• 54°

Newton County-Newton rivalry on hold

By By Marty Stamper/The Meridian Star
Dec. 11, 2001
One of the area's top sports rivalries Newton and Newton County has been shelved for the time being.
The Newton County School Board voted unanimously Monday night to sever all ties with Newton in athletic events. The motion passed 4-0.
Newton County had cancelled a basketball game with Newton in mid-November, but Monday's vote also means that Newton County will have to buy out the second year of a two-year football contract. This year's game at Newton County brought in gate receipts of over $12,000. The 2002 contest was slated for Newton. The buyout clause is $2,000.
Hard feelings began when Newton County was turned in to the Mississippi High School Activities Association for allegedly using players from outside its school district.
In the Nov. 21 edition of The Newton Record, Newton Municipal Schools superintendent Dr. Mina Bryan said Newton did not report Newton County to the MHSAA.
Monday night, Bryan said that, "We have investigated and turned in a list of more than three or four children to Newton County," that did not meet residence requirements. They were not necessarily athletes.
Steve Williams of the state Department of Education recently visited the Decatur school and found that two students, both in elementary school, were not in compliance with residence requirements. Both will attend Newton County Academy in the spring, Pierce said.
None of the athletes were deemed to not be in compliance, however.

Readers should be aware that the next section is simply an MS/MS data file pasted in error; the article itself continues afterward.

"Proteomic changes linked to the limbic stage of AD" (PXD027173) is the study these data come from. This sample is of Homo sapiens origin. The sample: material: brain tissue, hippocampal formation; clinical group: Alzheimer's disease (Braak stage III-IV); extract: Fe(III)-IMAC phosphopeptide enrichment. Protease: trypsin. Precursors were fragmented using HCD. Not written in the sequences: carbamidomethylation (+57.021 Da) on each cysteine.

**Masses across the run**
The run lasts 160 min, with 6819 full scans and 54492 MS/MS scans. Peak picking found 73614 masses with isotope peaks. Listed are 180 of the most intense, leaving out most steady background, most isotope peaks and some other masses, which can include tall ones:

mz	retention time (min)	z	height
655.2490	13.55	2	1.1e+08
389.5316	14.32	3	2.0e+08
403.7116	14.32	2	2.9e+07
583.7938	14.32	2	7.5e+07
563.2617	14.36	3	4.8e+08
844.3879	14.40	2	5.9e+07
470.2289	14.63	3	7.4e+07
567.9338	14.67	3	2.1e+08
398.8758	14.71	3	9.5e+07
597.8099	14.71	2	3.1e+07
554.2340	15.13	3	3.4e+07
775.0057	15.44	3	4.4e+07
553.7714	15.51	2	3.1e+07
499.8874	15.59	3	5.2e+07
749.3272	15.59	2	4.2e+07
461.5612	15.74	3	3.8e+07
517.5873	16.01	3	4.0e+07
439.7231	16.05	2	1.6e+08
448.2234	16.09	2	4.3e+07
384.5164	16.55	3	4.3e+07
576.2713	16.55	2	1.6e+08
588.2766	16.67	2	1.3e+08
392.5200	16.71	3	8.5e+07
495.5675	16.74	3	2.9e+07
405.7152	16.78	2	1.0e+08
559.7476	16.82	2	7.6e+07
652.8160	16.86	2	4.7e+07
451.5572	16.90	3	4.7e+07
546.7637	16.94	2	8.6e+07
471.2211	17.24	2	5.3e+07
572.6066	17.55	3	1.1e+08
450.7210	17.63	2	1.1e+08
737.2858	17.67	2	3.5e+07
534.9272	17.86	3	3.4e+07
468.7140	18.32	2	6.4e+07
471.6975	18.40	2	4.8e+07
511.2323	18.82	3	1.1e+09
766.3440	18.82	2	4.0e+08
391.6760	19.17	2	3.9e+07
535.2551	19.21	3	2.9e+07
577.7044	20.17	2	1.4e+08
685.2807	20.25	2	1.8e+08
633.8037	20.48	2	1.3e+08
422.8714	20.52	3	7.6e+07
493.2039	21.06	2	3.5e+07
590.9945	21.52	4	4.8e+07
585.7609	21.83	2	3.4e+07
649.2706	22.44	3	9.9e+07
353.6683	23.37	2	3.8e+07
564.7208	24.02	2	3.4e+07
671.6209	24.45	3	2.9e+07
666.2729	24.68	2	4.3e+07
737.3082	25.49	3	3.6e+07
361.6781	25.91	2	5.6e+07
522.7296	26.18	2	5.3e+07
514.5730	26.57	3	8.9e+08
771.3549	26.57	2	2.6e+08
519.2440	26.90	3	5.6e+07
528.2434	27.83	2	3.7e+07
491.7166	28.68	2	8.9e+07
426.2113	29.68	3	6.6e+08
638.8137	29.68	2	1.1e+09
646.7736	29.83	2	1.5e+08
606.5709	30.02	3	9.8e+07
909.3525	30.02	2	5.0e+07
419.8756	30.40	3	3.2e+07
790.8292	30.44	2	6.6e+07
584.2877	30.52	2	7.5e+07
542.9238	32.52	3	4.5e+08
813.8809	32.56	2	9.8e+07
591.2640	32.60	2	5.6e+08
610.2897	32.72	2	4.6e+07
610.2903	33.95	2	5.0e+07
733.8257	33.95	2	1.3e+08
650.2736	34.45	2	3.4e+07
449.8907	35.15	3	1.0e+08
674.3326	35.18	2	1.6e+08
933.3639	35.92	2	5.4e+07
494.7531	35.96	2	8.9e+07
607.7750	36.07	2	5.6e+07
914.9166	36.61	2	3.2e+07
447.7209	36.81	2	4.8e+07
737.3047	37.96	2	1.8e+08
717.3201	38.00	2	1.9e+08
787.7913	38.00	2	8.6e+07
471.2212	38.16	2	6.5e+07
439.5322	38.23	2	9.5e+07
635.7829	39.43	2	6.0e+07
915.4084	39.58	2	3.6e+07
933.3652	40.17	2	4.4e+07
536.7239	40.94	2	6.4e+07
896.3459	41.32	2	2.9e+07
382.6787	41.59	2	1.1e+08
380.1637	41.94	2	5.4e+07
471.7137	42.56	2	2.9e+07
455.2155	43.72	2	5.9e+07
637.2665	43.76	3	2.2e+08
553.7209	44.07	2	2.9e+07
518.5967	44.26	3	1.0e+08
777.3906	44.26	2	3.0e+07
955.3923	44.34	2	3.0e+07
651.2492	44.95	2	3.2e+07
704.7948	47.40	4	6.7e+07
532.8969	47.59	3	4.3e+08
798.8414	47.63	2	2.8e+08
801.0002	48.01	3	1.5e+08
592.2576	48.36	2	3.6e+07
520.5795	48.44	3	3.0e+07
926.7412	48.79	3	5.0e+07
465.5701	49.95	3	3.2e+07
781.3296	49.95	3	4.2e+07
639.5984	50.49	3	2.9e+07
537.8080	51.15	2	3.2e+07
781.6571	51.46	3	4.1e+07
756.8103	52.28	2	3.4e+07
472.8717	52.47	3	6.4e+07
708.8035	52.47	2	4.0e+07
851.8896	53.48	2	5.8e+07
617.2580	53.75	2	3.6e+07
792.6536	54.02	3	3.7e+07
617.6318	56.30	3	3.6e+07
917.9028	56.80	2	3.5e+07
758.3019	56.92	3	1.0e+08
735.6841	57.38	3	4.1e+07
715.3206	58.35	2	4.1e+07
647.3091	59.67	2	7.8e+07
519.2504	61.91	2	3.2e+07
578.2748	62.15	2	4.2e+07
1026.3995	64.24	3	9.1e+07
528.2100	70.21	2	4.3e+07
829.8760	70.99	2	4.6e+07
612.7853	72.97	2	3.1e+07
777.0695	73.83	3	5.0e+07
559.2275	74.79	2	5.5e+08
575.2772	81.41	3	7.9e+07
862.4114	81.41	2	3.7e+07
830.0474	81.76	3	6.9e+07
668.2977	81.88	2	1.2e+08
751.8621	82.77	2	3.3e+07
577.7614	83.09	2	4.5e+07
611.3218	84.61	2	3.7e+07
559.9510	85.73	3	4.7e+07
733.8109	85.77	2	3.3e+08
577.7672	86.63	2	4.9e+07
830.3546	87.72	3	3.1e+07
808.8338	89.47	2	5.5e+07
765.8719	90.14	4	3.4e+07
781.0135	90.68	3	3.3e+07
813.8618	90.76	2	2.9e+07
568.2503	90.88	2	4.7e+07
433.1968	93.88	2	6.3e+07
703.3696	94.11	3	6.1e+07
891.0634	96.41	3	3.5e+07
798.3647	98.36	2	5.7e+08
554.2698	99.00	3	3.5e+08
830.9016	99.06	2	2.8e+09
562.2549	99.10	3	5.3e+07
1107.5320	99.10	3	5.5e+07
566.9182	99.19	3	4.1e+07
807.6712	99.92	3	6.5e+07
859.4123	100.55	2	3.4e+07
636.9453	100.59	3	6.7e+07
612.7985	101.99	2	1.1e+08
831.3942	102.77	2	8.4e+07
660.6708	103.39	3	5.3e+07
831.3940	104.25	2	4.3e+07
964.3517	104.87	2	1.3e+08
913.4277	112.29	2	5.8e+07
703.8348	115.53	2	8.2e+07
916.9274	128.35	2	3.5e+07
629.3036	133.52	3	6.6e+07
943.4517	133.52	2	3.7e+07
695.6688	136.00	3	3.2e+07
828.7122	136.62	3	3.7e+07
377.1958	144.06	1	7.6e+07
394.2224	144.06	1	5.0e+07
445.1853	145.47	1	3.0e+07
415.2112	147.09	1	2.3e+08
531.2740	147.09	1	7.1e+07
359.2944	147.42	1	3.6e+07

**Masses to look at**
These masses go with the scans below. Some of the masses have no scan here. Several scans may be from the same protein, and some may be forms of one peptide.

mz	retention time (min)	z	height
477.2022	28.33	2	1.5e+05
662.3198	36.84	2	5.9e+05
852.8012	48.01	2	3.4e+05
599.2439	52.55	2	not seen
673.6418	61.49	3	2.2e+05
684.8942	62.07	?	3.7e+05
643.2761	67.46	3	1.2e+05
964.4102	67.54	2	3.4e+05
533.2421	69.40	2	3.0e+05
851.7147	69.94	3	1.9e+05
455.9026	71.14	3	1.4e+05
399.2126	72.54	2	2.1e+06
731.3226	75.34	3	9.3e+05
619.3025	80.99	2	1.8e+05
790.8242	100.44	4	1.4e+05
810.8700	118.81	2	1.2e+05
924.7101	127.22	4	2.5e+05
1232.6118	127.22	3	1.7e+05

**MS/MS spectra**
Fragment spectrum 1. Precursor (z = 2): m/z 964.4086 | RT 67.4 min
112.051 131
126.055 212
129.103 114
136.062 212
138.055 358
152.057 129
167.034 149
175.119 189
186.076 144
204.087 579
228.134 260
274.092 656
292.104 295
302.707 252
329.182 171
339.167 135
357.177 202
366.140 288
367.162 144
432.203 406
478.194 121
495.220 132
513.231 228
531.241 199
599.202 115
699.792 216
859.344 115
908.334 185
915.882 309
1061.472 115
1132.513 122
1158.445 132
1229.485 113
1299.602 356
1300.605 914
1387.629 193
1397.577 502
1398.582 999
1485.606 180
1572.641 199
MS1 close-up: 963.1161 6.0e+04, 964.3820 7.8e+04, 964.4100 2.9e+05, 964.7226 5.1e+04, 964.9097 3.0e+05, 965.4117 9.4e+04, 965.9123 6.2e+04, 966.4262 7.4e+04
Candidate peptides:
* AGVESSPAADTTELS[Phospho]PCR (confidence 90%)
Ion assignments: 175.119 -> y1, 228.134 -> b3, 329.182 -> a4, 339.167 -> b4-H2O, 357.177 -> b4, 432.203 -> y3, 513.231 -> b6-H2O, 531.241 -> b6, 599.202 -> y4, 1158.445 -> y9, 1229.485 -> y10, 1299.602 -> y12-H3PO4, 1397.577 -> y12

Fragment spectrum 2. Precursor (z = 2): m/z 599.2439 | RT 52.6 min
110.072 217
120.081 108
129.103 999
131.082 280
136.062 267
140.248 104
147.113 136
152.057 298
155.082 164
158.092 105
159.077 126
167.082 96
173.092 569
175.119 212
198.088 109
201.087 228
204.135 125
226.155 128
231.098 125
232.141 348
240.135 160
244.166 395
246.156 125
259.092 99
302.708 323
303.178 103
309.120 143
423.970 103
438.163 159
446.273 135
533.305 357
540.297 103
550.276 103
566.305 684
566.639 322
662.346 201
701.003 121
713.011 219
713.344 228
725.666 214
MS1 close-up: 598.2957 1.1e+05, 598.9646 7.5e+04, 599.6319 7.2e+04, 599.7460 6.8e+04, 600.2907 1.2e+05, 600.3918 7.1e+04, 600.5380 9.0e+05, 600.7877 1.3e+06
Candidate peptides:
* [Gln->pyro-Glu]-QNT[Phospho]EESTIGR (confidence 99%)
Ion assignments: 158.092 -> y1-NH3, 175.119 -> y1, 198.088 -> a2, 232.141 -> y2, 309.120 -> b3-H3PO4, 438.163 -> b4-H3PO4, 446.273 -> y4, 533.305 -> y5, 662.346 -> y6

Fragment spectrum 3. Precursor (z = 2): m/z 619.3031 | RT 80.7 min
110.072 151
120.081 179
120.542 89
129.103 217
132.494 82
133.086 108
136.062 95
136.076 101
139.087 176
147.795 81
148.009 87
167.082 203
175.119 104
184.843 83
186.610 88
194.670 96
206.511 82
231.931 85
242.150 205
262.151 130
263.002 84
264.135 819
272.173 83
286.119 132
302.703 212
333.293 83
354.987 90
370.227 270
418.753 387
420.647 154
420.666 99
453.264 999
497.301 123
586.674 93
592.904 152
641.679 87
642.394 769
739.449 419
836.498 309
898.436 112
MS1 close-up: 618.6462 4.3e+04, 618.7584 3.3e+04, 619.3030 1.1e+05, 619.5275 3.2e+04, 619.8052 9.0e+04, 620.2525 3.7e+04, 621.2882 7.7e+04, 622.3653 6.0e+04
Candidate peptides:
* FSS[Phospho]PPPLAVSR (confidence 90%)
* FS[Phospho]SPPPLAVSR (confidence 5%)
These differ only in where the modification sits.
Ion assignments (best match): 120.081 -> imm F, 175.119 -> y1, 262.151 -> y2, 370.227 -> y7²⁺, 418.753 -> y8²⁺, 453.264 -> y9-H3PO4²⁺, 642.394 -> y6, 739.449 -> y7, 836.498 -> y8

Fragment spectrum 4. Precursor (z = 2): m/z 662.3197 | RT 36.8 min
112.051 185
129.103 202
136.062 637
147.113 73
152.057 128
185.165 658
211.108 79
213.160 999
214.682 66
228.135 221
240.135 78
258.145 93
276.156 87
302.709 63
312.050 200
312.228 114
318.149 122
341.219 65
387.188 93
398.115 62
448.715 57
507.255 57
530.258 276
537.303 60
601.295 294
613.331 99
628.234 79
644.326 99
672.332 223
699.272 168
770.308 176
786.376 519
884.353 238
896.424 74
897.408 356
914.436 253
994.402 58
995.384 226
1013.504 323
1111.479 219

The ill will apparently began in September, when the activities association was notified of a possible violation on the Cougar football team.
The player in question transferred to Newton County from Newton County Academy in March. He lives in the Heidelberg district, but by living more than 30 miles from that school, the junior can attend either Newton or Newton County.
Another player's parents had bought a house in Decatur, but were still living in Newton while they remodeled the recent purchase. The sophomore's parents had signed an affadavit stating they lived in Newton County's district, clearing Newton County with the MHSAA.
Bryan said she understood Newton County's decision.
Pierce left an opening for teams from the two schools to meet in a basketball tournament, for example, as long as neither was the host school for the event.
Newton County School Board president Glenda Barrett said prior to the vote that one of the Newton City board members had called her about meeting as two boards without superintendents and without lawyers present. The Newton County board agreed to a meeting with their counterparts in the future to discuss the situation, but voted to eliminate competition between the two schools for now.
Both football coaches are making plans to fill the open date.
Marty Stamper is a sports writer for The Meridian Star. E-mail him at mstamper@themeridianstar.com or call him at 693-1551, ext. 3235.

x